Students studying journalism, in Canada at least, are made to understand that they are an important part of the democratic system -- that the best way to have good government is to have informed voters...
Though I didn't necessarily plan it out this way, here is the third installment in somewhat of a series on media literacy and a bit of a peek behind the curtain detailing what it's like to be a reporter these days.
As anyone who has visited my office or has seen me strolling around in one of my favourite caps knows, I'm a fan of the Montreal Canadiens, or the Habs (short for Les Habitants) and have been since I was about five years old.
The release, last week, of video of a confrontation between Masai Ujiri and a police officer who stopped the Toronto Raptors' President as he tried to join his team on the court in Oakland...
You know what they say: opinions are like [the last stop in the digestive system]; everybody has one. Do journalists count when we talk about everyone? Are journalists people? The answer is yes, though some might disagree.
As a parent of a soon-to-be public elementary school student, my inbox has seen a fair number of e-mails from the Avon Maitland District School Board regarding the upcoming year and things are changing rapidly.
During the late 1960s, I and the other 3,000 students attending Ryerson Polytechnical Institute walked past the statue of Egerton Ryerson every day for three years without giving it a thought.
When I went to journalism school at Humber College, one of my first writing teachers made it abundantly clear that you would have to have a thick skin to do this job.
It seems that there is a misconception in the community about what appears in The Citizen with people thinking Shawn or myself write about things in which we have a personal stake.
Recently, a poll in the U.S. showed that 31 per cent of those asked believe Donald Trump on the COVID-19 pandemic, despite hundreds of doctors and scientists who have contradicted him.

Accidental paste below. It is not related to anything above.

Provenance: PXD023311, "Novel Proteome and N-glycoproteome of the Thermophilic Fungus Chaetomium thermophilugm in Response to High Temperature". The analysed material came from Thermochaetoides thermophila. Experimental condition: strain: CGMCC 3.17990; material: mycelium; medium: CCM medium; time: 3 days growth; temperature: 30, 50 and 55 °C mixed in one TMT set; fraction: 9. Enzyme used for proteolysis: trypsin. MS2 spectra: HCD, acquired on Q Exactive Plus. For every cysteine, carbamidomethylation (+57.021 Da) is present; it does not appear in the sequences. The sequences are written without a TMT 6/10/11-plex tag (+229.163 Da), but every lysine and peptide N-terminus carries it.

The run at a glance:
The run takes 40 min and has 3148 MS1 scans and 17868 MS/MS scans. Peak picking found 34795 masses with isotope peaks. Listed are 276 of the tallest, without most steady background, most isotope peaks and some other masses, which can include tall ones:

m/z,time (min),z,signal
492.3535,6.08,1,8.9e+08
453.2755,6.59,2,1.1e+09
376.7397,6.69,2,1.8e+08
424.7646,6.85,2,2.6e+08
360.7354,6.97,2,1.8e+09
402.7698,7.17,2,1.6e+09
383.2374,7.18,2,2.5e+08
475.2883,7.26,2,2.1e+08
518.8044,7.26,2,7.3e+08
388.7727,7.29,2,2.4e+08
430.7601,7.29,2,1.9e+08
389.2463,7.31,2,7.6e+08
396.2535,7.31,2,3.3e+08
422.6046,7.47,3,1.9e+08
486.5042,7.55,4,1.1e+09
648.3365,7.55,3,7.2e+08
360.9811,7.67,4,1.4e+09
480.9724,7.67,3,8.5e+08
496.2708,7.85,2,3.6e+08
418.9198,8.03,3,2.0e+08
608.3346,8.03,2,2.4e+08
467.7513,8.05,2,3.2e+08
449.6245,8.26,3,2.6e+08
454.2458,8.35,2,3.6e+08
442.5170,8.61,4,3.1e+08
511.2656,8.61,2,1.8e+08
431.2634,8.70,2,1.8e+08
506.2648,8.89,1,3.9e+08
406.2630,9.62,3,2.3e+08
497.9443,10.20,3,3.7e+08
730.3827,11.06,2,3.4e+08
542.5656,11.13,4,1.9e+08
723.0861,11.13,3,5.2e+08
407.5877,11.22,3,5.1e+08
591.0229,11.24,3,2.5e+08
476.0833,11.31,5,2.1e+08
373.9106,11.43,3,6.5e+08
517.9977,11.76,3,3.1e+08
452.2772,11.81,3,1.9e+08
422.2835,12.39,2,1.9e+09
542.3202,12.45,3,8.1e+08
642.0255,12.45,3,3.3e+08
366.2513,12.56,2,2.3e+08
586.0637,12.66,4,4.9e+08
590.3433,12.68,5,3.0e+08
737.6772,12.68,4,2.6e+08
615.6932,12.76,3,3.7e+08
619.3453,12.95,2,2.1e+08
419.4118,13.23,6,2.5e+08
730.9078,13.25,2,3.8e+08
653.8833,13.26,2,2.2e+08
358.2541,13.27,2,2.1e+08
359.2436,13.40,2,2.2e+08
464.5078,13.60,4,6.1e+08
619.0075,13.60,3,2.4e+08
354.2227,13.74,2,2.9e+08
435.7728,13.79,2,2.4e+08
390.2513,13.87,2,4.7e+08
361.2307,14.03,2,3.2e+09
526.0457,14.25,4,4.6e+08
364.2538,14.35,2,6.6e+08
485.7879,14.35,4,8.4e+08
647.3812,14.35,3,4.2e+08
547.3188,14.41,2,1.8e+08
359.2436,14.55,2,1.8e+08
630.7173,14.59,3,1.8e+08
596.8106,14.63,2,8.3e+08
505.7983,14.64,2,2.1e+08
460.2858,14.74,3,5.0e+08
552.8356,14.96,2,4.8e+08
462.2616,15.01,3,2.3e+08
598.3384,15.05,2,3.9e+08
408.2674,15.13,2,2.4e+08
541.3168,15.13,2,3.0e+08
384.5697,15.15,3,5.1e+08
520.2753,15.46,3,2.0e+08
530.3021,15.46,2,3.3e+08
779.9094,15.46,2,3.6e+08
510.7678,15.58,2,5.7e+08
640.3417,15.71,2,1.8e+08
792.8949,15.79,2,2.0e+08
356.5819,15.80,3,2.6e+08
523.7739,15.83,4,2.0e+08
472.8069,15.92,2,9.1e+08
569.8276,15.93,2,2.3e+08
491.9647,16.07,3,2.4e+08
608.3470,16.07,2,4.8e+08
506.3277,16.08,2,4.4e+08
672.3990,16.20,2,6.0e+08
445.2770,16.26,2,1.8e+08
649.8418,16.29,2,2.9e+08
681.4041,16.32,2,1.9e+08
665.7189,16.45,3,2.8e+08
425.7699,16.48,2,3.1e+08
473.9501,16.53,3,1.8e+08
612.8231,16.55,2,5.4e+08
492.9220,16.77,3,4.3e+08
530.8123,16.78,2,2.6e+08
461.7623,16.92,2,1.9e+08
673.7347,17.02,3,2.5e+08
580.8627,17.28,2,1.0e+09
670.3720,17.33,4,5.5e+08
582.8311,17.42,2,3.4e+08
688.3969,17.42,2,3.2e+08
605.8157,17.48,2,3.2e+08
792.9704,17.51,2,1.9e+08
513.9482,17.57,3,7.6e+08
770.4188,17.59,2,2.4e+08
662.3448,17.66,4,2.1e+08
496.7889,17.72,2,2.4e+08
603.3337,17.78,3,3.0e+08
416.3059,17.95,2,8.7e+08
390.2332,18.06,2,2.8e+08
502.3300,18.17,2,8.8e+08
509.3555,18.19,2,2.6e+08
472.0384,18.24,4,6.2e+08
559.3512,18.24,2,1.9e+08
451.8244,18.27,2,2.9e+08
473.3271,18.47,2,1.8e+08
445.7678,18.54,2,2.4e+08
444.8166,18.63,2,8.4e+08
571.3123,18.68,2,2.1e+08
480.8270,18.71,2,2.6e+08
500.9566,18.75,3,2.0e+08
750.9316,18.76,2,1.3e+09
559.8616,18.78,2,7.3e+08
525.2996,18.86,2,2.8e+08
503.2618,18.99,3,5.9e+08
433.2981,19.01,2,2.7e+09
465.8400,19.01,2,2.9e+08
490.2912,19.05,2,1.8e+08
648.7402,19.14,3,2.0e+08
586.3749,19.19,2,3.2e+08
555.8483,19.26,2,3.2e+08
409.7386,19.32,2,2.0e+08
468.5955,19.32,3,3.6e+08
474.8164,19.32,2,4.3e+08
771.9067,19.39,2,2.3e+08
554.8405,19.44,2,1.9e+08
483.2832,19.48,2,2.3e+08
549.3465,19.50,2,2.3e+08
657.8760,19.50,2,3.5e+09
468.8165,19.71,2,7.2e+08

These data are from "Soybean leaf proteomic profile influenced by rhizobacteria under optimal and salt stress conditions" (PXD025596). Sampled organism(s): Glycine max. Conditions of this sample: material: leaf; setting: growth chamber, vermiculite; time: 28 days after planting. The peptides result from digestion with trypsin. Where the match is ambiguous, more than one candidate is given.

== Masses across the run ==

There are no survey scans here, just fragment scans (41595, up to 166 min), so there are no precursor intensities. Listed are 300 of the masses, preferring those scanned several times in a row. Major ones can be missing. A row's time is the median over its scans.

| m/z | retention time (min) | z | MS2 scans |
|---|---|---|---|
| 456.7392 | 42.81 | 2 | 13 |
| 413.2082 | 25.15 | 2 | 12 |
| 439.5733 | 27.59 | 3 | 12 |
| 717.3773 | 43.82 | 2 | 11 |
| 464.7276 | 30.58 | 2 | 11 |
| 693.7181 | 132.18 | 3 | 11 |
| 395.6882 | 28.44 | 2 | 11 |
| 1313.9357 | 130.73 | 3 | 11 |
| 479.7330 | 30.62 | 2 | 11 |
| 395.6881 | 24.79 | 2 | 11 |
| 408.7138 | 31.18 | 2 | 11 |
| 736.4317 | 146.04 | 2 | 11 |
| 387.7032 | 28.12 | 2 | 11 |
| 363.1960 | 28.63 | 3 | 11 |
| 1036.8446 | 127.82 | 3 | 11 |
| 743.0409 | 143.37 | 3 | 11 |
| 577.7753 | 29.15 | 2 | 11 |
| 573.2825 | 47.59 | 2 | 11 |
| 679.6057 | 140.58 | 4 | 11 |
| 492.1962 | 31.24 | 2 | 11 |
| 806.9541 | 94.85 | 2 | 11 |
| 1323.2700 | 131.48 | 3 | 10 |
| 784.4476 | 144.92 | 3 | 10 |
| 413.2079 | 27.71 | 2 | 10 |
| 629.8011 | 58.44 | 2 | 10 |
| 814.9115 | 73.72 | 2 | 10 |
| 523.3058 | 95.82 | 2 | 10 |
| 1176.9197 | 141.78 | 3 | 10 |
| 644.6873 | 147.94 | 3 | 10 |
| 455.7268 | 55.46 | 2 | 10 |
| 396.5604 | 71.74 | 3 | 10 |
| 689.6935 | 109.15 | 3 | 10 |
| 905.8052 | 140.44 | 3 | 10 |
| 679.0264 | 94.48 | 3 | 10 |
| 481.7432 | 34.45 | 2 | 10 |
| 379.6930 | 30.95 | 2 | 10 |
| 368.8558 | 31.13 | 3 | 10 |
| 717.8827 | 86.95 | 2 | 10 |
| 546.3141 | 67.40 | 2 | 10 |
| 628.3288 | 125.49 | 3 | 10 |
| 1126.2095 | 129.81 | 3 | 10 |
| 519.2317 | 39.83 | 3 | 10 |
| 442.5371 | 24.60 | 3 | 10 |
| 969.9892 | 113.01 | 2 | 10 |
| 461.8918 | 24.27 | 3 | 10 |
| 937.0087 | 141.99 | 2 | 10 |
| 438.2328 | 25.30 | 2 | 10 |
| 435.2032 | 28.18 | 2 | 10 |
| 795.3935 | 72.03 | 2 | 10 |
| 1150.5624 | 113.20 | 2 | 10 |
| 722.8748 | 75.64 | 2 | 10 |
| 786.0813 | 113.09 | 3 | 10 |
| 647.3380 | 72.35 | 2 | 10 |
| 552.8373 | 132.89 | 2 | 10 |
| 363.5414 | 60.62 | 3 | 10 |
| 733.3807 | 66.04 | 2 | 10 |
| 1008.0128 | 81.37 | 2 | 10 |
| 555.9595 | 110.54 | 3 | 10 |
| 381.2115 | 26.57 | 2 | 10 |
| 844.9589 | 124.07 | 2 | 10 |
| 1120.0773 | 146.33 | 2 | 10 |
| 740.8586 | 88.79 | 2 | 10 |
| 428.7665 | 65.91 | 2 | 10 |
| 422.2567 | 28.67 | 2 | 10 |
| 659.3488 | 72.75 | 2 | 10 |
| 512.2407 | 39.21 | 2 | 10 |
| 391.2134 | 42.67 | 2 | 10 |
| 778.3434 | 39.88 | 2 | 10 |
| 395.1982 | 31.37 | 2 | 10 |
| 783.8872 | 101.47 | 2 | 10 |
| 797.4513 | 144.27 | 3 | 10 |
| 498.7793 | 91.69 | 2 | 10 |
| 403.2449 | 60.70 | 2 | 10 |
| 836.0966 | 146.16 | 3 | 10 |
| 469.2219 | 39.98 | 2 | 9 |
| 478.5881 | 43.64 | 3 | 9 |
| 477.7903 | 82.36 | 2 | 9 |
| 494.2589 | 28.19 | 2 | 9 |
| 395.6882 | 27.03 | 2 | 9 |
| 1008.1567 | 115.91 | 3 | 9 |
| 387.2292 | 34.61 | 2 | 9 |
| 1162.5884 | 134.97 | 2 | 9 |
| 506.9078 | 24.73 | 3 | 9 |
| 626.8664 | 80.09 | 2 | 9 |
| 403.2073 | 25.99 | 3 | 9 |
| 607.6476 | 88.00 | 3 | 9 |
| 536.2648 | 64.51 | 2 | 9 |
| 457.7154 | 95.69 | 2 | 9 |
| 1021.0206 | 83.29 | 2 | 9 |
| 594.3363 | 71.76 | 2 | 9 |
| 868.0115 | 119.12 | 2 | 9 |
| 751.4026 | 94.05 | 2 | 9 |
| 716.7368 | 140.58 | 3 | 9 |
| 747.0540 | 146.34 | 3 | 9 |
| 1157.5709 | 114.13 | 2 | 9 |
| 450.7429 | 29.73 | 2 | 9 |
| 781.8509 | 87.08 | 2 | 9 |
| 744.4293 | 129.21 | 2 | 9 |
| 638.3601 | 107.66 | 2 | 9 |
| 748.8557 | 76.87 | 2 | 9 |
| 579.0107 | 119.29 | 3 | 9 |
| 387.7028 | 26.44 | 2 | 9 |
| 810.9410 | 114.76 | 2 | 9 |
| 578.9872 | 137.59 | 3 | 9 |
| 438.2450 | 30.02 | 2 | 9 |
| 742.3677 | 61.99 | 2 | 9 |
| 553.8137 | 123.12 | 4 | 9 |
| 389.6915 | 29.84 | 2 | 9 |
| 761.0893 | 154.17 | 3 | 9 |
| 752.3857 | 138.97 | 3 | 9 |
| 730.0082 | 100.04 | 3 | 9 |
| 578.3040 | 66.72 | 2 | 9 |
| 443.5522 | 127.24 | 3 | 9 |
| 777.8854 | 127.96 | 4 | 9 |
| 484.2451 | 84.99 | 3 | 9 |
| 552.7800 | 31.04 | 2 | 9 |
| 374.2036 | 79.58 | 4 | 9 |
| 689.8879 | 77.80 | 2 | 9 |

Weeks ago, when Jess and I were trucking back and forth to Stratford Hospital with Tallulah in tow, there were some days I'd be allowed up with the girls for their face time with the doctor, while on others I'd be turned back to the parking lot.
How many times have you written out an e-mail only to leave it in your draft folder for a day and then subsequently delete it for one reason or another? How many times have you angrily pounded out a text only to, just as your thumb hovers over...
Earlier this year, I was supposed to take a bit of a vacation with my family. We were preparing for time off to be relegated to when my daughter Mary Jane isn't in class.
The argument behind the drive to "defund" police is that the scope of police power has continued to expand until many of the duties we expect officers to do is beyond the scope of their original "to serve and protect" mandate
As Jess, Tallulah and I have reaped the benefits of an overly generous group of friends, neighbours, family and community members, one thing has really hit home every time I open a gift for our daughter: there are some really talented people out there.
There are, in fact, stupid questions. That isn't to say there aren't also stupid answers, but contrary to the comments a lot of my grade school and even some high school teachers made, there are in fact stupid questions.
With Dr. Theresa Tam, Canada's Chief Public Health Officer, last week urging Canadians not to give in to pandemic fatigue, it's fascinating to read an article in Walrus magazine about just how much public health officials...
Since having Tallulah late last month, Jess and I have been really keeping to ourselves. We haven't been out for big walks or holding court at the east end of King Street and there's a good reason for that: V.I.P. access for her grandparents.